Why weren’t we hearing about how Barack Obama is a terrorist when John McCain was ahead?

Instead of merely refusing to look at Sen. Obama during their debate, Sen. McCain could’ve just refused to debate altogether. “I have suffered and bled and nearly died for my country, so you’ll forgive me, my friends, if I won’t share a stage WITH A TERRORIST!"

John McCain refuses to look at Barack Obama during their recent debate at Ole Miss.

Imagine that I came to your house and said, “My friend, I’d like to take you out for ice cream. Come with me.” And then, if you should refuse, imagine that I start to sweat, and say, “My friend, there are termites eating your walls. We should really leave and call an exterminator.” And then, if you should still refuse, imagine that I turn beet-red and scream, “For heaven’s sake, my friend, the whole block is on fire, and it’s consumed five buildings already! You must come with me!”

Wouldn’t you probably look at me and ask, “Um…so why were we talking about ‘ice cream?’” Of course you would, and so should we all wonder why McCain has waited until now, a month before the election, to say that Obama is a terrorist.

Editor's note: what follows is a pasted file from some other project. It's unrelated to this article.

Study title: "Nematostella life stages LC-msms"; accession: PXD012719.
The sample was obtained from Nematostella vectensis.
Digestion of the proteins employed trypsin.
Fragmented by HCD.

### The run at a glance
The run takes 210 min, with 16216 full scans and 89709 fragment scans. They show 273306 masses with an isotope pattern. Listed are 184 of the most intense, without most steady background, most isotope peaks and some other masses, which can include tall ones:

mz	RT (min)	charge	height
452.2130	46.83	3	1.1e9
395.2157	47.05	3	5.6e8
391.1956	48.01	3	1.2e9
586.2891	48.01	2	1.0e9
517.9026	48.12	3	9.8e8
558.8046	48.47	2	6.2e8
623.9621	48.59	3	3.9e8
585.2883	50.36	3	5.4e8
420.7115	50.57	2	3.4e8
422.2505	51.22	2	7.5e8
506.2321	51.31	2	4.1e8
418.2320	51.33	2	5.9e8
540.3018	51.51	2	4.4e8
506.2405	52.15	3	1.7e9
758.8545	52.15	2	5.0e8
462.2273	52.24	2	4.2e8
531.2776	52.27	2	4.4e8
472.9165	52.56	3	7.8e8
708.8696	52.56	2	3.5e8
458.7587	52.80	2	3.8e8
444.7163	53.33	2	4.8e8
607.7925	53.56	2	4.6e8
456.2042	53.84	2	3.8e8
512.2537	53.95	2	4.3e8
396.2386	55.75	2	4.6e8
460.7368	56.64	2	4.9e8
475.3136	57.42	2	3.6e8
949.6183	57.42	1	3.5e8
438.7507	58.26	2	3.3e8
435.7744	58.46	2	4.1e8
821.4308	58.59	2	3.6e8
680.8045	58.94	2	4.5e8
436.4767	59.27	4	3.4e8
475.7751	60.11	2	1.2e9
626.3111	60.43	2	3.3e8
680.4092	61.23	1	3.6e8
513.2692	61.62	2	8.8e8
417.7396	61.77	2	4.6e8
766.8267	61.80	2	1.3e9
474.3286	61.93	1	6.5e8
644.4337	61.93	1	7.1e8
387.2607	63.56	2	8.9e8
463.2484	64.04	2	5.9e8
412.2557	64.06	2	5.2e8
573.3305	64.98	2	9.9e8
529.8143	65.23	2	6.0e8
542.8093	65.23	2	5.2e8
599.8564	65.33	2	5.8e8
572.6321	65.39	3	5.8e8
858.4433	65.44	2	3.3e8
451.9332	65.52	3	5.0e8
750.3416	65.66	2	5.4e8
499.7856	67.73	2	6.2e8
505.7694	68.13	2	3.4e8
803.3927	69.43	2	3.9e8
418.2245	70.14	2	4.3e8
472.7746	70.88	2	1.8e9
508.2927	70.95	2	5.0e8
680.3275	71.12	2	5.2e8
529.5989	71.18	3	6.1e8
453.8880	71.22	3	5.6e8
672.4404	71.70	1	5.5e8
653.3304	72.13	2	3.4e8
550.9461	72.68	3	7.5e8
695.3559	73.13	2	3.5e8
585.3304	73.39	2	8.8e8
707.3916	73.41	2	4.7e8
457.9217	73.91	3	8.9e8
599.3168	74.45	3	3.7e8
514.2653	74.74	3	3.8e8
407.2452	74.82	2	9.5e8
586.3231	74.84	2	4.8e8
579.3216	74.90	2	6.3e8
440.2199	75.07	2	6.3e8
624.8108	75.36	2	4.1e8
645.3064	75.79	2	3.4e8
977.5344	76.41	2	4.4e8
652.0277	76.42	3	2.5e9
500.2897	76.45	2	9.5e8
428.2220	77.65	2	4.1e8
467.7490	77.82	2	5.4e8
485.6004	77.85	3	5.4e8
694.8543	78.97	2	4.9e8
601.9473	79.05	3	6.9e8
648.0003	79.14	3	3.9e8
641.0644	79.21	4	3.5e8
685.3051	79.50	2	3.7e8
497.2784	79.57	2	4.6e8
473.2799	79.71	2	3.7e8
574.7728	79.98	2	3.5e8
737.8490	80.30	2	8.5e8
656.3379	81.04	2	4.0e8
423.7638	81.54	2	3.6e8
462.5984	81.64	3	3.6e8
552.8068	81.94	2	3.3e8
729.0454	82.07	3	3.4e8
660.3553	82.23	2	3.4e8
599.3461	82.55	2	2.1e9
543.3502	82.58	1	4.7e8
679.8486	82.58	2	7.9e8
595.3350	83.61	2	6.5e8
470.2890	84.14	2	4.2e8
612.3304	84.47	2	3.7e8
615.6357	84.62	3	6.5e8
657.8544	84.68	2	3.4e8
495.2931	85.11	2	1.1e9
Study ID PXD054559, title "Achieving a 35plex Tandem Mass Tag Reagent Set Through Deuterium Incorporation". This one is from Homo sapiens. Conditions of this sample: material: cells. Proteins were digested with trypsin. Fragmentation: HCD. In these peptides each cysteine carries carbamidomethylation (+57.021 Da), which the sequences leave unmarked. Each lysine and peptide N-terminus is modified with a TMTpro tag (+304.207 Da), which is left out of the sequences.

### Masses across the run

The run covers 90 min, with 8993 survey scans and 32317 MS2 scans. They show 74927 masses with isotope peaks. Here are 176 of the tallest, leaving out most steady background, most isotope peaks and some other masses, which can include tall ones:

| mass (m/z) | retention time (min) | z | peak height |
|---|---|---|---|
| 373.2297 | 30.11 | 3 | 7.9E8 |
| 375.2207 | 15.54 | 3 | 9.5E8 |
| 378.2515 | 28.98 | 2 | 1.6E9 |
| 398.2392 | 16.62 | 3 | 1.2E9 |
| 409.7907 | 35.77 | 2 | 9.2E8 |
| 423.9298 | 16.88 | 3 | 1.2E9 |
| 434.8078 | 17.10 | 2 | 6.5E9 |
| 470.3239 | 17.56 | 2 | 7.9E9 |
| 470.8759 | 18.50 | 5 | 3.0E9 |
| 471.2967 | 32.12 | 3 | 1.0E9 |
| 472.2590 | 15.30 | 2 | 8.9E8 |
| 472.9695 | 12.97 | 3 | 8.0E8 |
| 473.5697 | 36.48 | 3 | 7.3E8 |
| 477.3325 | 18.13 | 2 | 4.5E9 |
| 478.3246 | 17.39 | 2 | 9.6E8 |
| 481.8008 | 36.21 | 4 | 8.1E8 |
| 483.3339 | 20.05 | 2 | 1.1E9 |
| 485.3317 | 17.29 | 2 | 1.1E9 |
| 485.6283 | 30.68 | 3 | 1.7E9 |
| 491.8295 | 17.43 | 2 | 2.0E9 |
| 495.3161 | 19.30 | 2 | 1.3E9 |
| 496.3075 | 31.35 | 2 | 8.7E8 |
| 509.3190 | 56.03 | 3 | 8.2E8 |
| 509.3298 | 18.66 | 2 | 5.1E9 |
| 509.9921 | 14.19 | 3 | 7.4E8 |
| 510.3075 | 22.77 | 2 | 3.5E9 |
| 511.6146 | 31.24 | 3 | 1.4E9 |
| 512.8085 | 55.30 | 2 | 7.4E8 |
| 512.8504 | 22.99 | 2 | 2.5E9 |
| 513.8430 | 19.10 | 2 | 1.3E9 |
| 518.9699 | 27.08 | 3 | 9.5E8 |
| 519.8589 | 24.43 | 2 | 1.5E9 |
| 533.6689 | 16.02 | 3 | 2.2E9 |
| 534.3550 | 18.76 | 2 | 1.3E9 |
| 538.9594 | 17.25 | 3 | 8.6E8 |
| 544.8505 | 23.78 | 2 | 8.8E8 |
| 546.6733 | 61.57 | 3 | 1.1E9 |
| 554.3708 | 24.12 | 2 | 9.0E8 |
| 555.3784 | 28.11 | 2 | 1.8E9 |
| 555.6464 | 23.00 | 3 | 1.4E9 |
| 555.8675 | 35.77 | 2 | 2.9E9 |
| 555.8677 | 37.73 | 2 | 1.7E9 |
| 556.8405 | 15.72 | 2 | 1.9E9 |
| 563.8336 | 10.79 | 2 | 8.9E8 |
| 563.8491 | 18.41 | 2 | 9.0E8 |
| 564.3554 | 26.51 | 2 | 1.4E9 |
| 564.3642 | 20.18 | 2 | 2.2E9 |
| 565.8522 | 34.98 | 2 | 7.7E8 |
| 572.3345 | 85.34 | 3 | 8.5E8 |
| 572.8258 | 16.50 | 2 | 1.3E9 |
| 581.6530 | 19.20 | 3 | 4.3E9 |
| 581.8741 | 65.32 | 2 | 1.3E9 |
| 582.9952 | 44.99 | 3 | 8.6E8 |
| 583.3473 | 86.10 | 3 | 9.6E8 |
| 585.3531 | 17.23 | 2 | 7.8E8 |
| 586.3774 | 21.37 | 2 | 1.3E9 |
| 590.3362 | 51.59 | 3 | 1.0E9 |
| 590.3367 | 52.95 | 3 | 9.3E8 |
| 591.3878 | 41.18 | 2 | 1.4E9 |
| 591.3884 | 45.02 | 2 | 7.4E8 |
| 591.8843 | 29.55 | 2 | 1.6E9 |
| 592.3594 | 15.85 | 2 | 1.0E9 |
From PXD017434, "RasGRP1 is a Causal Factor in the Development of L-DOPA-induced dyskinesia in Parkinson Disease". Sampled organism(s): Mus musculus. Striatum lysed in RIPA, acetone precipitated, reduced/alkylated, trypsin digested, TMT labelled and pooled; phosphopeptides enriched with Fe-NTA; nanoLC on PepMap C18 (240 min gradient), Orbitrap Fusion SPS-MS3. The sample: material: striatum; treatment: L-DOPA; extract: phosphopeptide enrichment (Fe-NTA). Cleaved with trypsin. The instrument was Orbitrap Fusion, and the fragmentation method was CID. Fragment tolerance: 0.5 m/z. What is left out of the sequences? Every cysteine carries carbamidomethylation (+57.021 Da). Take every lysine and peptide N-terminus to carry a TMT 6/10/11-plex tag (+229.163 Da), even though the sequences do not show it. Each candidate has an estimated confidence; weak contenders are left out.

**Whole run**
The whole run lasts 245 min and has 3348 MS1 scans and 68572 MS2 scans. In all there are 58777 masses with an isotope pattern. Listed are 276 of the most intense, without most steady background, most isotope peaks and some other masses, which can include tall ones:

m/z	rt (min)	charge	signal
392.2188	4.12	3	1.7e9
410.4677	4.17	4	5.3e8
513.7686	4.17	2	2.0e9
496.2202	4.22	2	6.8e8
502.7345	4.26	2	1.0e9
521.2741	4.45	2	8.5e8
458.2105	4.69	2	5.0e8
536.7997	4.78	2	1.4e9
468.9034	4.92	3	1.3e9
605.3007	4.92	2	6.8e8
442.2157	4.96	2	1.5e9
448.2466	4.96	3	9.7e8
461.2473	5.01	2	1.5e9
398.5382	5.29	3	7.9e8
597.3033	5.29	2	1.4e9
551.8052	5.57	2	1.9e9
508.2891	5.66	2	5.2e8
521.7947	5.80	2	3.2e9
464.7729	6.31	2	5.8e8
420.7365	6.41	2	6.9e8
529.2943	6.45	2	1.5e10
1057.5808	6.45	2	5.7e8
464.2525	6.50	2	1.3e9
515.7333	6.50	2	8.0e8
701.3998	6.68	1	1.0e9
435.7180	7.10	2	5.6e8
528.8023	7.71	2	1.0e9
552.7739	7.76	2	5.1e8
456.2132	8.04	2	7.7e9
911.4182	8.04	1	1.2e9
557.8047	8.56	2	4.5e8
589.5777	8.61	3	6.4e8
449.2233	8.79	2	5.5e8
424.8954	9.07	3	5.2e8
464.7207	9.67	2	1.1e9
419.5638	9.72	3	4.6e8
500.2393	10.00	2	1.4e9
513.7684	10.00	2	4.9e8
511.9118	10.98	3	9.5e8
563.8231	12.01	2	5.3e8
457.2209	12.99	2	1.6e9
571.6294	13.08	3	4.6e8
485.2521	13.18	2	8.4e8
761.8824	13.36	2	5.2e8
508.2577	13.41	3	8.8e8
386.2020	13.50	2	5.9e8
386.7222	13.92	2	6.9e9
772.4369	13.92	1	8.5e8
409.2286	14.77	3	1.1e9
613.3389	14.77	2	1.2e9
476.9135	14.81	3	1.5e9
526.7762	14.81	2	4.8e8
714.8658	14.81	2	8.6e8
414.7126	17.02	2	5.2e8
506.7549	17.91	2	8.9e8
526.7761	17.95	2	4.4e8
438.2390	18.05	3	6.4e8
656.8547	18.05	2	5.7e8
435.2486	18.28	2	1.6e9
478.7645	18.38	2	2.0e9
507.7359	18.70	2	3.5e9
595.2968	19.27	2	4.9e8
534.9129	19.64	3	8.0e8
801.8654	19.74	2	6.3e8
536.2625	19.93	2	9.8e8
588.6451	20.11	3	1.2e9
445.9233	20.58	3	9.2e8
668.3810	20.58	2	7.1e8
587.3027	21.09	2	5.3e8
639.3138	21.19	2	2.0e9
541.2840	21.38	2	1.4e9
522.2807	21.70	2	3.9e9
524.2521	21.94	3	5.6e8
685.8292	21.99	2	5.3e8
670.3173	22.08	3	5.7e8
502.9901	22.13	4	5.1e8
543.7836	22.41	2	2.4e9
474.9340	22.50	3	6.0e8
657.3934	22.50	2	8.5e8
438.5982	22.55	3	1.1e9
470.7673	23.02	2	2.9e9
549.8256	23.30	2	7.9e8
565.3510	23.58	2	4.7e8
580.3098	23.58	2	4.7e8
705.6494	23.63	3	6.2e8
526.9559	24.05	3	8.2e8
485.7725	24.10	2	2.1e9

From the looks of Palin’s quote, and similar quotes by spokesman Tucker Bounds and others, it appears they’re going to try to pretend that this “terrorist” stuff is new. It isn’t. Sen. Clinton brought it up in her debates with Obama in April. Conservative columnists were ranting about it in February. It’s never been a secret.

Less than a month ago, everyone was accusing Mayor Daley and the University of Illinois-Chicago of a cover-up, of hiding damning records linking Obama to Bill Ayers in a way that could sink his presidential bid. But then the records were opened up, and conservative media outlets from the Chicago Tribune on down were disappointed to learn they’d been chasing yet another mirage.